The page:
“Anyone reading those reports that Sunday morning would have thought the police had a very a simple decision to take.

“But instead of ordering an immediate review of the new information, they launched a hunt to find the source of that information. That is, I’m afraid, a dereliction of duty, a shameful decision.”

Jim Wilson, editor of the Sunday Mail, said: "It is hard to think of a story that demanded a more straightforward response from Police Scotland.

"They could and should have reopened their investigation into the murder of Emma Caldwell after reading our reports. Instead, they launched a hunt for our sources using – and abusing – powers meant to combat terrorism and other serious crime.

"The family of Emma Caldwell deserved far better."

Gallacher is now set to pursue a complaint through the Investigatory Powers Tribunal, the court which judges whether or not state surveillance is justified.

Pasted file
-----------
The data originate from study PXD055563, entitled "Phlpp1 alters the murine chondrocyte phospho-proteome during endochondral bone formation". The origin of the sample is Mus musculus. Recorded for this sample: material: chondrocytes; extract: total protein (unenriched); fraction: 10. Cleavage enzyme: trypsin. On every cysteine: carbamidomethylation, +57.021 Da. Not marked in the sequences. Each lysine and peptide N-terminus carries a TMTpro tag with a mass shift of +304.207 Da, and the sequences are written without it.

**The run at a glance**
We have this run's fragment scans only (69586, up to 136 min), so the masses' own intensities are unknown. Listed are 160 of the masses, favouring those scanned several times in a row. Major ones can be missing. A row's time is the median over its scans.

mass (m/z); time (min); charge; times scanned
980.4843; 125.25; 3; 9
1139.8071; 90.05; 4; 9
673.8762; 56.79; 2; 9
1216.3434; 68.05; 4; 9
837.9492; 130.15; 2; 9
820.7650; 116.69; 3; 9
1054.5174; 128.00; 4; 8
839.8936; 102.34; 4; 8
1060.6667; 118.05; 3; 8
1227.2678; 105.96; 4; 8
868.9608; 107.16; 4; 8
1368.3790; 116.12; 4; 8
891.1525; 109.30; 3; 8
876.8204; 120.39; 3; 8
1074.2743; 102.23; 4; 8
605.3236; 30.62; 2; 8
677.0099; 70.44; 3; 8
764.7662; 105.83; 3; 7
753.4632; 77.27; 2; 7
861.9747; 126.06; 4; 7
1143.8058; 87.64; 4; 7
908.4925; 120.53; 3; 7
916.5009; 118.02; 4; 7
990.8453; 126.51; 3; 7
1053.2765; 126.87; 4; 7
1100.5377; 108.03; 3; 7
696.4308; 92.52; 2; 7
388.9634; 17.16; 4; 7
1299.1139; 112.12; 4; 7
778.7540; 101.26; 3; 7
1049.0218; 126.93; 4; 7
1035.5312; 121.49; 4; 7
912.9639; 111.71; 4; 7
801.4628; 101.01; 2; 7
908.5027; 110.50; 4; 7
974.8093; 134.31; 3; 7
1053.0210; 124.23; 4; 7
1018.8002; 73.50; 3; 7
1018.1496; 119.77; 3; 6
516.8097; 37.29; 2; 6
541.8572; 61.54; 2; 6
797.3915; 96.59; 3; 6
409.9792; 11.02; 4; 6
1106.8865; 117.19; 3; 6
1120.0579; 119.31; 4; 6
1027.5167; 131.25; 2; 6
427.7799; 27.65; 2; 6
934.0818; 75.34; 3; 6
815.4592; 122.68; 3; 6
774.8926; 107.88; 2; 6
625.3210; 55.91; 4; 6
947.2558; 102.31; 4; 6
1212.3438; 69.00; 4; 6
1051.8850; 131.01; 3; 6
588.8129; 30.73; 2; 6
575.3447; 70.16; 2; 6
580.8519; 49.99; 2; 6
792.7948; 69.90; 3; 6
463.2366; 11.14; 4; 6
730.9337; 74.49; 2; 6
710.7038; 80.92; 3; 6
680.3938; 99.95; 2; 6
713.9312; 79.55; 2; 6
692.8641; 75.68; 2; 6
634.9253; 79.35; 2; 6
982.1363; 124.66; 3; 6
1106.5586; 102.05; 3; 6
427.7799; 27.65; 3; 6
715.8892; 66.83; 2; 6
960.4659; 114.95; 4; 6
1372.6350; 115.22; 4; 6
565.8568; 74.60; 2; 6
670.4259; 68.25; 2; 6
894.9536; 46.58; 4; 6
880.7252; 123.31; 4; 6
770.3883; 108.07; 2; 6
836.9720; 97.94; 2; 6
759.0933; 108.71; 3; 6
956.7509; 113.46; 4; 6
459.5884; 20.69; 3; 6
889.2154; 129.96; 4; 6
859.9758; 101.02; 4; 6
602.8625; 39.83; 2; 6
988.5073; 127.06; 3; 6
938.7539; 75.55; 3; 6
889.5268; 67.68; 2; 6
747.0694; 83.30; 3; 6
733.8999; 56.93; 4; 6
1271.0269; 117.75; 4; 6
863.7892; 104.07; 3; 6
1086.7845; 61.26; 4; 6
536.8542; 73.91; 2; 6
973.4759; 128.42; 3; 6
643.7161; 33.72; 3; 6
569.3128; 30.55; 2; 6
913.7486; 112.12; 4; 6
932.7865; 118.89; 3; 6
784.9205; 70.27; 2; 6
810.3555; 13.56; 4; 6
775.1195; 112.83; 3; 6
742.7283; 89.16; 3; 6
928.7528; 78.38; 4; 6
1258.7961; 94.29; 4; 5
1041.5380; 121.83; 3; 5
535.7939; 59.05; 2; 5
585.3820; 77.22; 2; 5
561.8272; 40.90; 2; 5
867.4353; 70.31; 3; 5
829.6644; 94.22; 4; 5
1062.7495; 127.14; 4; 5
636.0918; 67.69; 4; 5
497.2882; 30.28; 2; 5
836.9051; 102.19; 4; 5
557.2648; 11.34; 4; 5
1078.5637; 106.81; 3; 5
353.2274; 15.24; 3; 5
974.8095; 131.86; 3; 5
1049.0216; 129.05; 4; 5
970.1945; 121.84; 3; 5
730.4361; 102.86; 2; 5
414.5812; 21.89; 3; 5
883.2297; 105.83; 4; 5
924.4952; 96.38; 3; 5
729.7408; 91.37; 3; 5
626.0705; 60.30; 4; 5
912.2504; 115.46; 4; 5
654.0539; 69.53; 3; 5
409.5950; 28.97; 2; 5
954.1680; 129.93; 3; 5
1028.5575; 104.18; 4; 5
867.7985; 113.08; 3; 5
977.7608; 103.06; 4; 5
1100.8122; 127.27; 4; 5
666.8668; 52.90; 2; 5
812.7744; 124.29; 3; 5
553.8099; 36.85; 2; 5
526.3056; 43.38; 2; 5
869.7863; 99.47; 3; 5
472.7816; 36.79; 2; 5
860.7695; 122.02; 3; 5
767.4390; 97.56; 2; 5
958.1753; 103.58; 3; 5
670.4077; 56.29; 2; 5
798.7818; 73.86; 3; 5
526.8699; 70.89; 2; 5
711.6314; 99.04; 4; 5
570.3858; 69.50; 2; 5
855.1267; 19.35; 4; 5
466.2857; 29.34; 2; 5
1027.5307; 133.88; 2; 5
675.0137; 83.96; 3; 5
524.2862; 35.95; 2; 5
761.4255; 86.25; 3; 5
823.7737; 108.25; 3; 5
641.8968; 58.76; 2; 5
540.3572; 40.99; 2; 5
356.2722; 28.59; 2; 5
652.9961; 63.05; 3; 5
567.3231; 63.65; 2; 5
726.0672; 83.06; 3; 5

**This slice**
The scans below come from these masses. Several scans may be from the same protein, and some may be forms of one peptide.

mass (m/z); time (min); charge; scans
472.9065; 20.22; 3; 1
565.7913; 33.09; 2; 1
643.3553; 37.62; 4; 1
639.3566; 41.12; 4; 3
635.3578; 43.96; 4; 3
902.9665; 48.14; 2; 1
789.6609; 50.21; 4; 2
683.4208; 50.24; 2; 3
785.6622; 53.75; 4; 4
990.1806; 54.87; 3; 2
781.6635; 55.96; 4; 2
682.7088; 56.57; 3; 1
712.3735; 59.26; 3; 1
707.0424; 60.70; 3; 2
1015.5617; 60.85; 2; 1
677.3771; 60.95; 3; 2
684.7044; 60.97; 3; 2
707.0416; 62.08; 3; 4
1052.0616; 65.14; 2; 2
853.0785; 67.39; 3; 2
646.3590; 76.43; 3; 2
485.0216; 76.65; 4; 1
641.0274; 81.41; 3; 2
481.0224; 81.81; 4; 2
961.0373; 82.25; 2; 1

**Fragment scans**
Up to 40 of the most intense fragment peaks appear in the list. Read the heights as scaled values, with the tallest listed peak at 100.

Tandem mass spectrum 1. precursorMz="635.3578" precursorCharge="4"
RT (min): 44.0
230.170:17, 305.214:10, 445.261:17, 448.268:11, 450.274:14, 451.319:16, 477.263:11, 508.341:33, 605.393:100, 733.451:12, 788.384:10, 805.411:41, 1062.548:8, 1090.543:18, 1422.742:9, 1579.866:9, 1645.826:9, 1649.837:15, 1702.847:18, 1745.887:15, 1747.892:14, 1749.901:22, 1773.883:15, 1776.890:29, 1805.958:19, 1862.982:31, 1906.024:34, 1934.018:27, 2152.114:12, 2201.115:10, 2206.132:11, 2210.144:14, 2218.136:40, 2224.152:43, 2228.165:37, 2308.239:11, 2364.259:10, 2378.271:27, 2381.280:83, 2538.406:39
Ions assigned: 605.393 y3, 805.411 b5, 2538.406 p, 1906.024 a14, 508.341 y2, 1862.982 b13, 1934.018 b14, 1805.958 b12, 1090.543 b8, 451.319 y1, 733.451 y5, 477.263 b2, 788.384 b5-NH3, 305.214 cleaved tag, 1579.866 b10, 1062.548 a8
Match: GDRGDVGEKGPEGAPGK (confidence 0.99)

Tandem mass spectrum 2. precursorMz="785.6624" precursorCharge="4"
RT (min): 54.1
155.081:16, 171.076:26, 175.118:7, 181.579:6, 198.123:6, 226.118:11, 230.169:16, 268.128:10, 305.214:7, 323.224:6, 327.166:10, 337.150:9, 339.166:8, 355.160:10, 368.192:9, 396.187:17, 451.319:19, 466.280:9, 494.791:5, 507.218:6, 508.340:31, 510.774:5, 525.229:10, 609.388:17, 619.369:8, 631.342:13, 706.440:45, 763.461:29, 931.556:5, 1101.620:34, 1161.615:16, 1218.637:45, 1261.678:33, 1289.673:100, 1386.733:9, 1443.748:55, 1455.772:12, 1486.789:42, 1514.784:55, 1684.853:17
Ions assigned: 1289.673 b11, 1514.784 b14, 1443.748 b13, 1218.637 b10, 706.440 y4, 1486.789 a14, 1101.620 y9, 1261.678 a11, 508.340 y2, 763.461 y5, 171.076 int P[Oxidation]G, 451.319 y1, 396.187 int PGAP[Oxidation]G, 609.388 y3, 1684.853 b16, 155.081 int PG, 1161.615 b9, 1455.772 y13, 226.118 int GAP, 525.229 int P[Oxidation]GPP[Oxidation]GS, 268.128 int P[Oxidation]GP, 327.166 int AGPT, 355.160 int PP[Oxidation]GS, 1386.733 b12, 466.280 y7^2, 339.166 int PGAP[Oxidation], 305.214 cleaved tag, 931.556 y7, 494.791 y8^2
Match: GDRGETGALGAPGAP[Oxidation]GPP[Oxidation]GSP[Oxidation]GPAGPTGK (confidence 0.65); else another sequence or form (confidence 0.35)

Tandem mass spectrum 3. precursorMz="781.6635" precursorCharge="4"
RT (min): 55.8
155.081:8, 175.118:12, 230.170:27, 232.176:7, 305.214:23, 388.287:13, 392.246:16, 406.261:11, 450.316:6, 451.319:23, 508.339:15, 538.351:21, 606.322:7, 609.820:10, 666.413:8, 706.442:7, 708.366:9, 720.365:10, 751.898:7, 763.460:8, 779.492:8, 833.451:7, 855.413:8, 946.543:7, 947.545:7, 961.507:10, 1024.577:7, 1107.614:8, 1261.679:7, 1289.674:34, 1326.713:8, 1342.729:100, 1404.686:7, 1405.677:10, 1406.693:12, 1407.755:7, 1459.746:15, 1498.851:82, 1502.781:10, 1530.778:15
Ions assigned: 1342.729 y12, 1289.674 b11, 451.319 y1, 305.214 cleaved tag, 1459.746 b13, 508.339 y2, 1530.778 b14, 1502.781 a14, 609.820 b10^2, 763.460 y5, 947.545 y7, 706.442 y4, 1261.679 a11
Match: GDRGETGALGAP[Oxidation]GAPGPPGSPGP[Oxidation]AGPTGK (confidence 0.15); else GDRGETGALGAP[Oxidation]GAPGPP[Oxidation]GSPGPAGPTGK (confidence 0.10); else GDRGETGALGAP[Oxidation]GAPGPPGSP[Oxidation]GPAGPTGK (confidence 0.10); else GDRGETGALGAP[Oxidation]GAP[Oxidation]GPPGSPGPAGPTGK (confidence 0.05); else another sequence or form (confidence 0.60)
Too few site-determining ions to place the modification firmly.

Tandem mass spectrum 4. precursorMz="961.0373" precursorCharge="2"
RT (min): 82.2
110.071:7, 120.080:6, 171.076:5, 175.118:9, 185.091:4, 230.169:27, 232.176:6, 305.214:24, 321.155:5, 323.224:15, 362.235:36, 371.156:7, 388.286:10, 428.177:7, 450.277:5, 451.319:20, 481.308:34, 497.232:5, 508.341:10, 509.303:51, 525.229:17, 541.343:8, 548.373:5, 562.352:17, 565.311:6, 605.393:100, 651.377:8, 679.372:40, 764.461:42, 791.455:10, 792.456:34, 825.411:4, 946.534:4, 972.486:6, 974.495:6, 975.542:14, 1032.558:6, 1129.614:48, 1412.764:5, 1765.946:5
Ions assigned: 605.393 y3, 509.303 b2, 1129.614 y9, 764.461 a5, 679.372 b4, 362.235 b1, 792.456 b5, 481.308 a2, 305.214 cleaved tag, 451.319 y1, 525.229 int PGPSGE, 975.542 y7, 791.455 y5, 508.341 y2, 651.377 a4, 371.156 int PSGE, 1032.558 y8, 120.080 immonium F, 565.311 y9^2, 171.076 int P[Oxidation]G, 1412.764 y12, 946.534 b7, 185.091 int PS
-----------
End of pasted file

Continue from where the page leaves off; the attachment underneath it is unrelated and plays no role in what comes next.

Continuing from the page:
A serving officer, who was also targeted, is expected to complain to the tribunal, the Sunday Mail reports.

While conducting its molehunt, Police Scotland did not apparently take action on the apparent failings in the initial murder investigation highlighted by the Sunday Mail.

It did not re-open the investigation until six weeks ago, when it was ordered by the Lord Advocate of Scotland.

Police Scotland has so far declined to apologise over its actions.

A Sunday Mail leader said yesterday: "Their decision to hunt down the whistle-blowers was fully intentional, wholly deliberate and completely disgraceful."

Earlier this month a  former detective chief superintendent of the Metropolitan Police was cleared nearly four years after he was arrested on suspicion of giving information to a journalist.

He disclosed information relating to the notorious unsolved murder of Daniel Morgan, who was killed with an axe in South London in 1987.

Police Scotland has issued a statement clarifying that no journalists' records were targeted.

ACC Ruaraidh Nicolson, who has overseen the response to the IOCCO inspection, said last week: “Police Scotland can confirm that it did not adhere to the new guidelines covering access to communications data during a recent investigation into alleged serious breaches of information security.